Moore has witnessed children who were developmentally behind when their case began make progress by the time the case closed.

For Baker, the most challenging situations are when reunification proves to be difficult. He explained that a number of variables may prevent reunification from happening, and in such cases, he finds himself threading a fine line between helping the families, but not doing all of the work for the parents, and also maintaining the objective status that is important for the good of the child.

What keeps Baker encouraged (both as a CASA and in his previous career) is seeing successes and incremental progress. “I come from the perspective that in every situation, there’s some spark of potential that can be encouraged. Even if somebody doesn’t get where you want them to, moving them towards a positive path makes it worth it for me. You never know what impact you can have on somebody’s life just by being there and listening.”

For Moore, a challenge is that every case is different, but she said this keeps the role interesting. “I’m something of a perfectionist and like to think that if I do a job long enough, I’ll become an expert, but that isn’t the case as a CASA.”

She continued, “It’s probably the hardest volunteer position I’ve ever had, but it’s also the most rewarding. You can offer consistency and companionship and a safe place to these children who find themselves in hard situations through no fault of their own.”

The time commitment for CASAs can vary depending on caseload and their availability. Baker said, “At a minimum, CASAs are supposed to have a monthly face-to-face visit with the foster child.” Moore noted that depending on where the families live, this can involve significant time traveling, which is the case for her currently.

Bake added, “It’s much more intensive in the beginning because you’re gathering records from the various agencies. It can take about 10-12 hours that first month of a case, and about 4-6 hours after that.” He said some of the work can be accomplished over the phone.

When asked what kind of person makes a good CASA, Baker said, “Anybody who has the time and a heart for children and seeing children protected is a good fit. There’s a huge need for people who have the time to be able to fill those gaps between the various agencies to make sure things don’t fall through the gaps.”

He noted that people who have worked or currently work in education, social services, or mental health might enjoy “a more in-depth connection beyond our professional lives.”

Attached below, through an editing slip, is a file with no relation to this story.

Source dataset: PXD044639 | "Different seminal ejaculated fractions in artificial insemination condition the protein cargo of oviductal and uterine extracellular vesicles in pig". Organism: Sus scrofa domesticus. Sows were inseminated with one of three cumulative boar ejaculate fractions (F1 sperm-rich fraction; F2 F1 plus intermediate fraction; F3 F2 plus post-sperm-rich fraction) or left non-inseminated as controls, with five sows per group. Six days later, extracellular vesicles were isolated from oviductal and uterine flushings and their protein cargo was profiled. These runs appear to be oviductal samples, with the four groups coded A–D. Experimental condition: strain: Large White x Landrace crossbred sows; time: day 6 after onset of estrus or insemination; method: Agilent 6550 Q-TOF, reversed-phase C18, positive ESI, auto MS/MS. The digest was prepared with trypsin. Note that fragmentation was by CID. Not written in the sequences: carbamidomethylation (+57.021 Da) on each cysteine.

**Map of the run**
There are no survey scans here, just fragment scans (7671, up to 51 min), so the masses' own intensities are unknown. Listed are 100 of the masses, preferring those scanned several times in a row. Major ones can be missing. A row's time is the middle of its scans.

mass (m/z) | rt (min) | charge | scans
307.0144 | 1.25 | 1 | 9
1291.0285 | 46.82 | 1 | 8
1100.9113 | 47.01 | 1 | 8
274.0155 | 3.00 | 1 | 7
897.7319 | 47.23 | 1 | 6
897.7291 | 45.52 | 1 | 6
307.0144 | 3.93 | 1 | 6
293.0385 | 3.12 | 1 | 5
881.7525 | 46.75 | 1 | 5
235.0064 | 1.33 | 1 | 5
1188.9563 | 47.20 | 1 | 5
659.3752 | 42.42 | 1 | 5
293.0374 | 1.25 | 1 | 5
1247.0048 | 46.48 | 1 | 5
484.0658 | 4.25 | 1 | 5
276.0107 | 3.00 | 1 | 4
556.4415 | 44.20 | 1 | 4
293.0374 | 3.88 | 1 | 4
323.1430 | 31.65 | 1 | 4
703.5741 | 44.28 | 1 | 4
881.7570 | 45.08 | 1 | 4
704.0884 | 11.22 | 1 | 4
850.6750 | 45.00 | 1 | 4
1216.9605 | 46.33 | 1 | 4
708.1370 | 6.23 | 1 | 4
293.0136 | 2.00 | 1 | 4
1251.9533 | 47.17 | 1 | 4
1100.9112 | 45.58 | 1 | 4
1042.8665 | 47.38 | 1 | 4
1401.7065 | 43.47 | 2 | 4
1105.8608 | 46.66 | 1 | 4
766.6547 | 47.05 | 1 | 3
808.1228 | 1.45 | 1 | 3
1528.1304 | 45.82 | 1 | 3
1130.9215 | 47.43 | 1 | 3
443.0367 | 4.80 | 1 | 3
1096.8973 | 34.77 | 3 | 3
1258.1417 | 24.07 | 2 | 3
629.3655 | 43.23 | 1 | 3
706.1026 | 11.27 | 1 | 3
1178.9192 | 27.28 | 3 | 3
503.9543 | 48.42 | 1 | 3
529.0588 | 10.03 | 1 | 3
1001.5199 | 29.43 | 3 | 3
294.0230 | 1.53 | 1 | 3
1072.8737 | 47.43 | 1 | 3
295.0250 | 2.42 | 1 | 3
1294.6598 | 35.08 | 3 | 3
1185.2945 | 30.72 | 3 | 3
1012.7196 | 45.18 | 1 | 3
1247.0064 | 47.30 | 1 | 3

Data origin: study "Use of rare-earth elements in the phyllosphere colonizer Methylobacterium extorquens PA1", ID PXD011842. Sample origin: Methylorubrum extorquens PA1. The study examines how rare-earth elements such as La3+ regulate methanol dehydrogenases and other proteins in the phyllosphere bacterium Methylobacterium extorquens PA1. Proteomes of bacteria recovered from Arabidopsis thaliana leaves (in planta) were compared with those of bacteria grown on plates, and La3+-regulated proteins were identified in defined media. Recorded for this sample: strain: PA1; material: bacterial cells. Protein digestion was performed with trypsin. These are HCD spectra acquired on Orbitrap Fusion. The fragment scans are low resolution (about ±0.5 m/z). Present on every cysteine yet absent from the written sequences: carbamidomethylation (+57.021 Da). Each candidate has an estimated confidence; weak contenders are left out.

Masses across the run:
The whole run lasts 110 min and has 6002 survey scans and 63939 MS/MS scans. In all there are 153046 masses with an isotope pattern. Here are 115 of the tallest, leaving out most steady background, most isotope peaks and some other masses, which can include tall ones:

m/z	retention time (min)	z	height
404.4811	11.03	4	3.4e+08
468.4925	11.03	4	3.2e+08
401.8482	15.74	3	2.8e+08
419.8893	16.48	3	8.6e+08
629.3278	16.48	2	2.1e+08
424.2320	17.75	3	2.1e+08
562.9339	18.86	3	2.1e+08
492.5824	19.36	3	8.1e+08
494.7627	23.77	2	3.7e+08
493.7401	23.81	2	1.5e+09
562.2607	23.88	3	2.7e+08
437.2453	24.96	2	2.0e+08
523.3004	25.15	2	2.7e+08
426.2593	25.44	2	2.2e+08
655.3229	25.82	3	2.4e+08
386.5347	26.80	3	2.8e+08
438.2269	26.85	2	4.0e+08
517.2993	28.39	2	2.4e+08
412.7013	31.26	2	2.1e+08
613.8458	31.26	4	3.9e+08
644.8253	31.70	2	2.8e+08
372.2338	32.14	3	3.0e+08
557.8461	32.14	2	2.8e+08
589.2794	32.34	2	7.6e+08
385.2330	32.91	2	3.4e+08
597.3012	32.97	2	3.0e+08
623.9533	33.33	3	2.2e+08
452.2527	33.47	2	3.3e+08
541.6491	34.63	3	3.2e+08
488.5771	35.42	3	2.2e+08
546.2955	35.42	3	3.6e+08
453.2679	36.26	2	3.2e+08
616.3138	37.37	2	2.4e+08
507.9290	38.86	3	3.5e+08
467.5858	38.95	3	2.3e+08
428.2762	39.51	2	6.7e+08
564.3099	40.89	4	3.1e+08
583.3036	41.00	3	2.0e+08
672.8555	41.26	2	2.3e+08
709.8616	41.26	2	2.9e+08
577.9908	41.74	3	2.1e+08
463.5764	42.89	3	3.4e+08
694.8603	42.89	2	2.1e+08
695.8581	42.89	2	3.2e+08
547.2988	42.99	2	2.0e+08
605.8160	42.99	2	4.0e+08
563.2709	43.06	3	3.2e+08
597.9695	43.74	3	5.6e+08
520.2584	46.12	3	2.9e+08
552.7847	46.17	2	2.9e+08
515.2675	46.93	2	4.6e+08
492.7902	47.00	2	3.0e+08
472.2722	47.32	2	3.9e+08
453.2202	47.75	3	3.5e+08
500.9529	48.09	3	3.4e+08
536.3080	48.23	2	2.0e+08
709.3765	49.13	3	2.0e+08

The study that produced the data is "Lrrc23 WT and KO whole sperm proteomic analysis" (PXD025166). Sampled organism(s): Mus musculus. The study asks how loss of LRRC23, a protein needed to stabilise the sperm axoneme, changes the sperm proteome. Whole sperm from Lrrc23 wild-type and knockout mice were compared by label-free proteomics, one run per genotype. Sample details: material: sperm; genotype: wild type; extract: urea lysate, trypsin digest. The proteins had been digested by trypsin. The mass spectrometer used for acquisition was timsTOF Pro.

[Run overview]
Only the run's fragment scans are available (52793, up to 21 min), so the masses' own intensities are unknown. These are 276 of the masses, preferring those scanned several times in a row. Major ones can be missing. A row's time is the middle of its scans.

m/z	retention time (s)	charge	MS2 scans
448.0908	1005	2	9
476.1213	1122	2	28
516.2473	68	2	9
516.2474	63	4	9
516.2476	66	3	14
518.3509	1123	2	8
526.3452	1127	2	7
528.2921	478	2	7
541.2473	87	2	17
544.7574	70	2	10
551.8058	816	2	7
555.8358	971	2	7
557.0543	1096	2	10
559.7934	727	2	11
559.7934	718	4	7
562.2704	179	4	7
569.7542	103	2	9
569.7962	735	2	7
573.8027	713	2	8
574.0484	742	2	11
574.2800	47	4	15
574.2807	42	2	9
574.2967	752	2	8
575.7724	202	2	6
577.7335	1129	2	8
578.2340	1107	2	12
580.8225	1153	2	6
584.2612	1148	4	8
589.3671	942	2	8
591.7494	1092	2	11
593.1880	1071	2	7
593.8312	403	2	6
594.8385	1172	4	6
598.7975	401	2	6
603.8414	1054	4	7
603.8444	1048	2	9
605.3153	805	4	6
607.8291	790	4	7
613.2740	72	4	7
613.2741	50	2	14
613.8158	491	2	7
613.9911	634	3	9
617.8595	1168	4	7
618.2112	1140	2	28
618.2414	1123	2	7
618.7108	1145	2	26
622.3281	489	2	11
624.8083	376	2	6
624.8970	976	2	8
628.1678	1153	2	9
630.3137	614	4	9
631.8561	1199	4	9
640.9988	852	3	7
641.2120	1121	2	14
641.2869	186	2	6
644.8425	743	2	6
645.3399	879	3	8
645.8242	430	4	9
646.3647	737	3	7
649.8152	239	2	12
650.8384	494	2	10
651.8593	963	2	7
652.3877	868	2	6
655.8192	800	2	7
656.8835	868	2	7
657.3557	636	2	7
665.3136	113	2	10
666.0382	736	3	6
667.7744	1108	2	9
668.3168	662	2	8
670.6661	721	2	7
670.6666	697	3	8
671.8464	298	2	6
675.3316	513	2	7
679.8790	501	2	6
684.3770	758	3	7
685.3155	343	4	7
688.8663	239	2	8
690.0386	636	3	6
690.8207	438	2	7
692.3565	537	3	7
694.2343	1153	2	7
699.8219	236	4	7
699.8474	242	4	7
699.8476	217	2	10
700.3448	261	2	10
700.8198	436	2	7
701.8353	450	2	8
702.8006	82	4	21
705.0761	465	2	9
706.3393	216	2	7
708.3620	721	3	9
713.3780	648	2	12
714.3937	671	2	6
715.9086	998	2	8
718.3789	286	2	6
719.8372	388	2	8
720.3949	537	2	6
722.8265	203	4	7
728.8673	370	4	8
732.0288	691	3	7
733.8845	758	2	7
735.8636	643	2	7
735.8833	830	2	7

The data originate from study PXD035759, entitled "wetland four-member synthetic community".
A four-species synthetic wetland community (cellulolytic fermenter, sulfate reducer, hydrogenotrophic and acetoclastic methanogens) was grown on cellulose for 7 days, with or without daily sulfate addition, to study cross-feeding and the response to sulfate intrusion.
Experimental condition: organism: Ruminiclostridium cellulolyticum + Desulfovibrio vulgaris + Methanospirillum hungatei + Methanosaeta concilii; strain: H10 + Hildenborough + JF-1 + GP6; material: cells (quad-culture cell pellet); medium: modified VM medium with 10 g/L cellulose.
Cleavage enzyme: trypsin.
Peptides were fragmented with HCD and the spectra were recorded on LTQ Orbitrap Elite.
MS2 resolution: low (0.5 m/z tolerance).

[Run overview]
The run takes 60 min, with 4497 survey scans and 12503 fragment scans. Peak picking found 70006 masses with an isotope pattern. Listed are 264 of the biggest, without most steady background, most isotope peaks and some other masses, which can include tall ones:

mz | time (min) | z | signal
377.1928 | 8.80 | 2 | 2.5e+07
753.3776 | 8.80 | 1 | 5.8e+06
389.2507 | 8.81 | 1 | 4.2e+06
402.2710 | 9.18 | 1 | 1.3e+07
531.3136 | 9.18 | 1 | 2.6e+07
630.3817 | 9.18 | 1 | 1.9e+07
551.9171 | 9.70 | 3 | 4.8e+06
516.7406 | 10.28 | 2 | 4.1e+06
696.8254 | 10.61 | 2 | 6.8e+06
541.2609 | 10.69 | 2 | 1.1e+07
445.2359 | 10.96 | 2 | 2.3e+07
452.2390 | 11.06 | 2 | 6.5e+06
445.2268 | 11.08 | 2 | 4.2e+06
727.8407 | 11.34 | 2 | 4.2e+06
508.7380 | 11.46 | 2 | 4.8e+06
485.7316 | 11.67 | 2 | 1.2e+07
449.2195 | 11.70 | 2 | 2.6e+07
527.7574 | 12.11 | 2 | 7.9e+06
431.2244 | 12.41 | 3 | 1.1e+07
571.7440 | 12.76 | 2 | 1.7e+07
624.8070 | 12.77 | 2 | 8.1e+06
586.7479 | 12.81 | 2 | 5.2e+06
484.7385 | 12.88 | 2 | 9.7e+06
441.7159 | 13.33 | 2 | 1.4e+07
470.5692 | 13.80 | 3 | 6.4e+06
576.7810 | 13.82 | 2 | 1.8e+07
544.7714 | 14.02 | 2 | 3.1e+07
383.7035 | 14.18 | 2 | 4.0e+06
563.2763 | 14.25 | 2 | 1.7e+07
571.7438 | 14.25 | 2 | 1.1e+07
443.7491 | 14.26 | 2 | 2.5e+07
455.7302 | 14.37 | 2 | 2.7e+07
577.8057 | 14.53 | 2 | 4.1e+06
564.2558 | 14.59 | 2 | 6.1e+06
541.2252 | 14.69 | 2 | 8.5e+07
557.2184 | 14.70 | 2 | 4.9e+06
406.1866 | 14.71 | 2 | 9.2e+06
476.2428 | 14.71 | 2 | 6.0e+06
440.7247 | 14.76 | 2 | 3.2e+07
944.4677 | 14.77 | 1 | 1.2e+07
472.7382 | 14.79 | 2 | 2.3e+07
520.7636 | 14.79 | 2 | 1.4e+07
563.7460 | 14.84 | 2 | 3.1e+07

Moore added that CASAs don’t necessarily need to consider themselves a “kid person,” but they absolutely must be dependable and be good listeners.

Baker and Moore both agree: Being a CASA is incredibly rewarding. Baker said, “It’s great to be a part of a bigger picture that helps the scene be a little bit clearer,” and Moore said, “I love being a CASA. I’ve met some amazing kids.”

Renita Clarke is the recruiter for Lookout Mountain CASA. She said, “Studies show that when compared to children who are not represented by CASA volunteers, children with CASAs are more likely to get the services they need in a timely manner; less likely to be moved from placement to placement; more likely to do better in school; less likely to return to care after being reunited with their birth family; more likely to spend less time in foster care overall.”

Volunteers must be 21 years old or more and must pass a criminal background check, but aside from that, Clarke noted that CASA looks for objectivity, passion, and consistency. Volunteers must objectively hear opinions from every side and construct their own recommendations for the good of the children.

Also, volunteers must be passionate about becoming the child’s voice and being the eyes and ears of the court. Lastly, Clarke said consistency is key. “CASA volunteers act as a watchdog for the child and become a stable presence in the child’s life. This personal attention ensures that the case keeps moving toward a safe, permanent home for the child.”

A winter training class for volunteers begins on February 13th. The Trenton class will be held at 10 a.m., location to be determined. Email or call 423-402-0843 if interested in volunteering.

Leave a Comment